The Wonderfully Colourful Colombia

Colombia has recently emerged as one of the hottest travel destinations in the world – primarily driven by the colourful houses of the Carribean town of Cartagena. Colour has been a critical element of the re-juvenation of Colombia – from the works of artist Ferdinando Botero to street art to the amazing colours of the rainbow river in Cano Cristales.

However, many of the key images of colourful Colombia are those of houses. Colombia has two cities devoted to colourful homes and colour is also used extensively in houses across its other cities. Let’s Explore!


The small town of Guatape is about 2 hours by road from Medellin. Its streets are full of brightly coloured houses – many displaying images of village life on their bottom halves. The colours are used on the doors, the window frames, hanging pots really any and all spare spaces!

The best way to explore Guatape is on foot with a good camera! The houses are actually inhabited so you will see locals going about their business. The purpose of the building can often be identified by the colourful imagery on the outside – so musical instruments for a music shop etc.

Virtually every street in this small town features colourful houses – you probably need about 1-2 hours to explore. Don’t miss the main square and its insanely cute church!


Lovely Cartagena is located on the Carribean coast and a cruise ship favourite! Cartagena is a bigger town than Guatape and certainly deserves you staying at least one if not 2-3 nights. The city centre area features many colourful houses and quite a few significant coloured buildings such as churches. There are also extremely colourful street vendors selling everything from delicious fruits and fruit based drinks to gorgeous bright handbags.

In Cartagena residents are actively asked to paint their home in a colour which contrasts to that of their neighbour and to think of the colour scheme of the street. My favourite area for coloured houses was the neighbourhood of San Diego. Start at the intersection of Calle de Tumbamuertos and Calle de los Siete Infantes and walk from there.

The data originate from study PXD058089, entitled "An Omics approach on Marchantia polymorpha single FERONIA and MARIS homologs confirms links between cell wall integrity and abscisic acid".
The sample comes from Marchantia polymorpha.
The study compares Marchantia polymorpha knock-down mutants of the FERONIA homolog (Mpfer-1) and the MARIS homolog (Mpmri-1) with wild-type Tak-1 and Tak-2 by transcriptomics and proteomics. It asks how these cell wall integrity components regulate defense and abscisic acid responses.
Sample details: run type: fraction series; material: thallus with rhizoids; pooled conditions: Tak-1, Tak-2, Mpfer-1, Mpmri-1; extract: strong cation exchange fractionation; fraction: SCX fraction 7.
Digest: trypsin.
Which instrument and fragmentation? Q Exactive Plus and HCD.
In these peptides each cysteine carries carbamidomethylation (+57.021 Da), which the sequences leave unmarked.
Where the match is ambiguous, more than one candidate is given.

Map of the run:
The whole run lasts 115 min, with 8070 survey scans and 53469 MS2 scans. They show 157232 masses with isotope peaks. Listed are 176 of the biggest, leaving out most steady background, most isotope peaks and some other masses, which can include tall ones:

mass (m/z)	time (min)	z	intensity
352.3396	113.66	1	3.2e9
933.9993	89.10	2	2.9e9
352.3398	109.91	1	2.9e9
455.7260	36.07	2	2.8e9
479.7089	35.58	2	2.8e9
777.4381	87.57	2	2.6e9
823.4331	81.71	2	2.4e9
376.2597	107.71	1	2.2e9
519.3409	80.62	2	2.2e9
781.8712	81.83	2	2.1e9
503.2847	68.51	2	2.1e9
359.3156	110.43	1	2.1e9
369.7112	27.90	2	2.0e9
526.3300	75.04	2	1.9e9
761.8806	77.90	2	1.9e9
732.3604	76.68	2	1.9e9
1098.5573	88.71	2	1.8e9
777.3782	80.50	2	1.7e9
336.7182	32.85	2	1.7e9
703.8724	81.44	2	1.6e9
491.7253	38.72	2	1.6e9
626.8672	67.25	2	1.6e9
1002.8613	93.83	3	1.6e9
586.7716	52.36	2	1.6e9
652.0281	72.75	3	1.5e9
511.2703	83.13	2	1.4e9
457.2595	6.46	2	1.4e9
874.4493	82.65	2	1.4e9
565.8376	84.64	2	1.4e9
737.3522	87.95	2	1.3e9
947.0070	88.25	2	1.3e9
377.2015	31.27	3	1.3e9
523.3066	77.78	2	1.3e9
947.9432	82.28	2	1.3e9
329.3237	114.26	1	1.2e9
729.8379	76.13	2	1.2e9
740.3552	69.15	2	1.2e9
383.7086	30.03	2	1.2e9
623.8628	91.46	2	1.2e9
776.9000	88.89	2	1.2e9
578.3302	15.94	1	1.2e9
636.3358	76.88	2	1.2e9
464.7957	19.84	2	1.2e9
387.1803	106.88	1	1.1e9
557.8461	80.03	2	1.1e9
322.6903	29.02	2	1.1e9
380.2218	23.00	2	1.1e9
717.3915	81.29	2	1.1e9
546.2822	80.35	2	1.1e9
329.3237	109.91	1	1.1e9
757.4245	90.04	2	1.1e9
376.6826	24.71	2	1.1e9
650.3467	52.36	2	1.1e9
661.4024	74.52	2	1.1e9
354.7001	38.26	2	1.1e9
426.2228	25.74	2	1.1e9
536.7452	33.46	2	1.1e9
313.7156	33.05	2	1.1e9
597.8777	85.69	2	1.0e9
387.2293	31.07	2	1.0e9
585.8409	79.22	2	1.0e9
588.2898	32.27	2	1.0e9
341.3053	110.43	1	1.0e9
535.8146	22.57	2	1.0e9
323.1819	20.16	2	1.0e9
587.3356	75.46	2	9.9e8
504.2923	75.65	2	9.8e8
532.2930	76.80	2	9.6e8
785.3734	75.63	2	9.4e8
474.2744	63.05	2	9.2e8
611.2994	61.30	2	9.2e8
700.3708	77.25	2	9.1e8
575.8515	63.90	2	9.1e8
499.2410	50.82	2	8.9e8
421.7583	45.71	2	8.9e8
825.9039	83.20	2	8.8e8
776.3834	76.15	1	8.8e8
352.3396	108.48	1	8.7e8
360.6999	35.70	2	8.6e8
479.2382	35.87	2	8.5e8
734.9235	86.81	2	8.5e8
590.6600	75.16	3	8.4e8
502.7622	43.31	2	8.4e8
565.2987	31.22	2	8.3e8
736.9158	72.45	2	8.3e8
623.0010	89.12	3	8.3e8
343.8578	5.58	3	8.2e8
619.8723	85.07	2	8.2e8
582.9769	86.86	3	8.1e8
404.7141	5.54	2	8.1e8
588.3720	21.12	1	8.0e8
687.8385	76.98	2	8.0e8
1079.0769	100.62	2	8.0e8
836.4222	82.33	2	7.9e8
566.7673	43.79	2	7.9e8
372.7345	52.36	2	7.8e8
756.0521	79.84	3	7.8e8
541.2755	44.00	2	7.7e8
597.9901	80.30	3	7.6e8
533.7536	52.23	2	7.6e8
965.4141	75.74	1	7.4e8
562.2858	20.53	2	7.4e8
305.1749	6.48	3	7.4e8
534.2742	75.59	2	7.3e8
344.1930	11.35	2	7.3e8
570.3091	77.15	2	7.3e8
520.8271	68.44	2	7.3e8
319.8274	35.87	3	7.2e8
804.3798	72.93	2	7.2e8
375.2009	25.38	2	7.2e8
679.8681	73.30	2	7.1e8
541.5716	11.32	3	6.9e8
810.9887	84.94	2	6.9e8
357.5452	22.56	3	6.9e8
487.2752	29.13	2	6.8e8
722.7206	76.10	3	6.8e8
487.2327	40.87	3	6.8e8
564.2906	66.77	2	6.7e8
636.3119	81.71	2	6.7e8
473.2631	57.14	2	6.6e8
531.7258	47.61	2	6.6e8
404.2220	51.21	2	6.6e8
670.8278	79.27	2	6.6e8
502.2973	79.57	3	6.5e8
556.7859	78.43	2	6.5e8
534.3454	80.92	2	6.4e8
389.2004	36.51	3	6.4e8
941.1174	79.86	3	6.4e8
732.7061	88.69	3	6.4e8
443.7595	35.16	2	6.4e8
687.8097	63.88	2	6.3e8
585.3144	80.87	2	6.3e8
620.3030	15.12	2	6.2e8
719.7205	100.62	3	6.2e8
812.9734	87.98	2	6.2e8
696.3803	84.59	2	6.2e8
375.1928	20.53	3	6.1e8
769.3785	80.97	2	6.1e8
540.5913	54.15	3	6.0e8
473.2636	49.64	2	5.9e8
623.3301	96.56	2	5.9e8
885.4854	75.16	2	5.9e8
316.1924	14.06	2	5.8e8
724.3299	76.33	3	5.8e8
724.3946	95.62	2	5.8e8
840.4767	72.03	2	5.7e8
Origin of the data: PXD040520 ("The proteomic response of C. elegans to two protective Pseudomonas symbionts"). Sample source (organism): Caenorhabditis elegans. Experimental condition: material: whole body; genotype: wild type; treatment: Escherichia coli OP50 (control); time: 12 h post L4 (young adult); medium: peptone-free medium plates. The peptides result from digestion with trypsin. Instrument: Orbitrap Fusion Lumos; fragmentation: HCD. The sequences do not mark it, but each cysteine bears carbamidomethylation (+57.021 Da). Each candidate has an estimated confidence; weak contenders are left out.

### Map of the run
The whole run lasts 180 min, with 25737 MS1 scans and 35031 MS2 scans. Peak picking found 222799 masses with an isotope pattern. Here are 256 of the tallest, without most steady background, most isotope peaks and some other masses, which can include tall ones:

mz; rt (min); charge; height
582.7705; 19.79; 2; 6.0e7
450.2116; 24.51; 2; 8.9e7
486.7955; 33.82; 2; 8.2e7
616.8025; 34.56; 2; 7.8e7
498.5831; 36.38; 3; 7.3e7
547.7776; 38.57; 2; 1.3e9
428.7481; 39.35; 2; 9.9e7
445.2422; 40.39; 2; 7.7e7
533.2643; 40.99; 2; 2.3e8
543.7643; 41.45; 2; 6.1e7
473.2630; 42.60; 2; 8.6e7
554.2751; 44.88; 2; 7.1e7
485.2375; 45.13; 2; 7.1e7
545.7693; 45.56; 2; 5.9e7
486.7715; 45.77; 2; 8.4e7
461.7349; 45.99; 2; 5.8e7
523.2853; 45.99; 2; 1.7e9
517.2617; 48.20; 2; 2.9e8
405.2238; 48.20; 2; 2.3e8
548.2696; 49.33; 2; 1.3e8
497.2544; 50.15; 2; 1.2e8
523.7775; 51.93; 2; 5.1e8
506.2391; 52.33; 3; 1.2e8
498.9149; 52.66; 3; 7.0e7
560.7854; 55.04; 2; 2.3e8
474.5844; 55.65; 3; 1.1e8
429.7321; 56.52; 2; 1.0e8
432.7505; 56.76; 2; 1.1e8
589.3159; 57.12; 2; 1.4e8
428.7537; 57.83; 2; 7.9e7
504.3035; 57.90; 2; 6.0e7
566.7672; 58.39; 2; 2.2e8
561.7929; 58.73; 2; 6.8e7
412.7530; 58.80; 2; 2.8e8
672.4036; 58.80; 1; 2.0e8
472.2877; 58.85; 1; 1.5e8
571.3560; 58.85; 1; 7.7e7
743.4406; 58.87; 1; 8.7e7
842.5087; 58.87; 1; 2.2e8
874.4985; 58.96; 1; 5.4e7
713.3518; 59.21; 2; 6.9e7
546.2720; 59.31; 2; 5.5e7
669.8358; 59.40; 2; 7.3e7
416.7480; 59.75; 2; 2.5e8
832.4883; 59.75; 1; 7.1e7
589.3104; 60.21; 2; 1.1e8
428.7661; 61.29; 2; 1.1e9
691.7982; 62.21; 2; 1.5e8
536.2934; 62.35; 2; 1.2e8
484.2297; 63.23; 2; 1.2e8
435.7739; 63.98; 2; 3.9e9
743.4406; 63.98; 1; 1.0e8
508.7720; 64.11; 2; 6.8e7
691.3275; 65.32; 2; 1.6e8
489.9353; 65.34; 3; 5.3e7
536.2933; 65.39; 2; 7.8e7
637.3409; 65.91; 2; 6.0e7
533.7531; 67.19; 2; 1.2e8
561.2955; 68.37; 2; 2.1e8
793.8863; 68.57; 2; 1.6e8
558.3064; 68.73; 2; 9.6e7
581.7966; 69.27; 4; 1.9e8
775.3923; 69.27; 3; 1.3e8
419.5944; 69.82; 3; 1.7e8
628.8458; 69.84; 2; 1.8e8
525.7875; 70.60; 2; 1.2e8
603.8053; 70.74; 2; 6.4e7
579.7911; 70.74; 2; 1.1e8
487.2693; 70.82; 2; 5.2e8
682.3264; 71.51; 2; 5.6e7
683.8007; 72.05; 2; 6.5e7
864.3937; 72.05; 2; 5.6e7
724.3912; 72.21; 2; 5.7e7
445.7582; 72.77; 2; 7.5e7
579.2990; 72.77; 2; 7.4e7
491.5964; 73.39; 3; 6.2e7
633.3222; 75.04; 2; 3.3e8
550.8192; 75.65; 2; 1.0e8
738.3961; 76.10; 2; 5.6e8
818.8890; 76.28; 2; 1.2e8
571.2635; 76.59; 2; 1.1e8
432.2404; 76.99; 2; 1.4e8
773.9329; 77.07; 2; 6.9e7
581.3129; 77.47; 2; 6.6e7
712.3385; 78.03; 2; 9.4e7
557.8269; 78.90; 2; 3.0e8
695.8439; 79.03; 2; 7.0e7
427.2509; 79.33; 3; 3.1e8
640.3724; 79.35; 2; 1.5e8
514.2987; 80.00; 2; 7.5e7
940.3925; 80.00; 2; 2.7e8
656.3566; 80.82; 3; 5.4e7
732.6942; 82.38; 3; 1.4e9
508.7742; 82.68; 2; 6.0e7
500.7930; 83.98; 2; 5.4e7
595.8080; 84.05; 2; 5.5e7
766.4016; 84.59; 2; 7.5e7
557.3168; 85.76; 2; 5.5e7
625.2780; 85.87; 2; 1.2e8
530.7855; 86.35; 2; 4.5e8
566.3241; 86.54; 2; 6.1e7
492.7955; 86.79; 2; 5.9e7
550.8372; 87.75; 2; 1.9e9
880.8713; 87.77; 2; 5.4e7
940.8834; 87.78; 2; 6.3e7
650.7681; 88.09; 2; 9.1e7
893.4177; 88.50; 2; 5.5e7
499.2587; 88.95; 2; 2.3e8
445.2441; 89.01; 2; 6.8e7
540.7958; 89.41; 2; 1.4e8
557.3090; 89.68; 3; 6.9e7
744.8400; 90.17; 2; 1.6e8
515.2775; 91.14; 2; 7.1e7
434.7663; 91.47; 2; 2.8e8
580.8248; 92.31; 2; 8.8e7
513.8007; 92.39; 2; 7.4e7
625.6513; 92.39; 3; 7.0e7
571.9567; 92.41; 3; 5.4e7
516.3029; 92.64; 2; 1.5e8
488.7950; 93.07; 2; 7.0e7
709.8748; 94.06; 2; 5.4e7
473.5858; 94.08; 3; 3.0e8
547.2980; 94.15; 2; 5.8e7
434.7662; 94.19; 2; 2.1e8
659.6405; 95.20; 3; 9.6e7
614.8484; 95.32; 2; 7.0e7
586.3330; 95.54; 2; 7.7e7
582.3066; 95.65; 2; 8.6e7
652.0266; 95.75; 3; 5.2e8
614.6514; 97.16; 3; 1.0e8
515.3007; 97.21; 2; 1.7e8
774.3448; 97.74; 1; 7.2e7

The Getsemani neighbourhood is a bit more rustic but also has some colour including the best selection of street art in Cartagena around Calle 29.


Bogota is not as obviously colourful as Guatape and Cartagena but represents a nice contrast. The old town area is full of lovely architecture and magnificent doors and buildings. One of my favourites was the lilac coloured Orchids hotel (above) where I also stayed.

Cano Cristales

Cano Cristales is a large river in the east of Colombia that is known as the “Rainbow River”. The reason for this is that for several months each year the river turns into a stunning rainbow of colours driven by changes to the plant algae.

It is unlikely that you have heard of Cano Cristales as it was cut off to the rest of the world until 2014 as the area was controlled by Guerillas. It has now been opened up to tourists in limited numbers due to the fragility of its eco-system. The river in full rainbow flourish is absolutely breathtaking. The predominant colour is pink but at different parts of the river and different times of year you can see yellows, greens, purples and as promised most shades of the rainbow!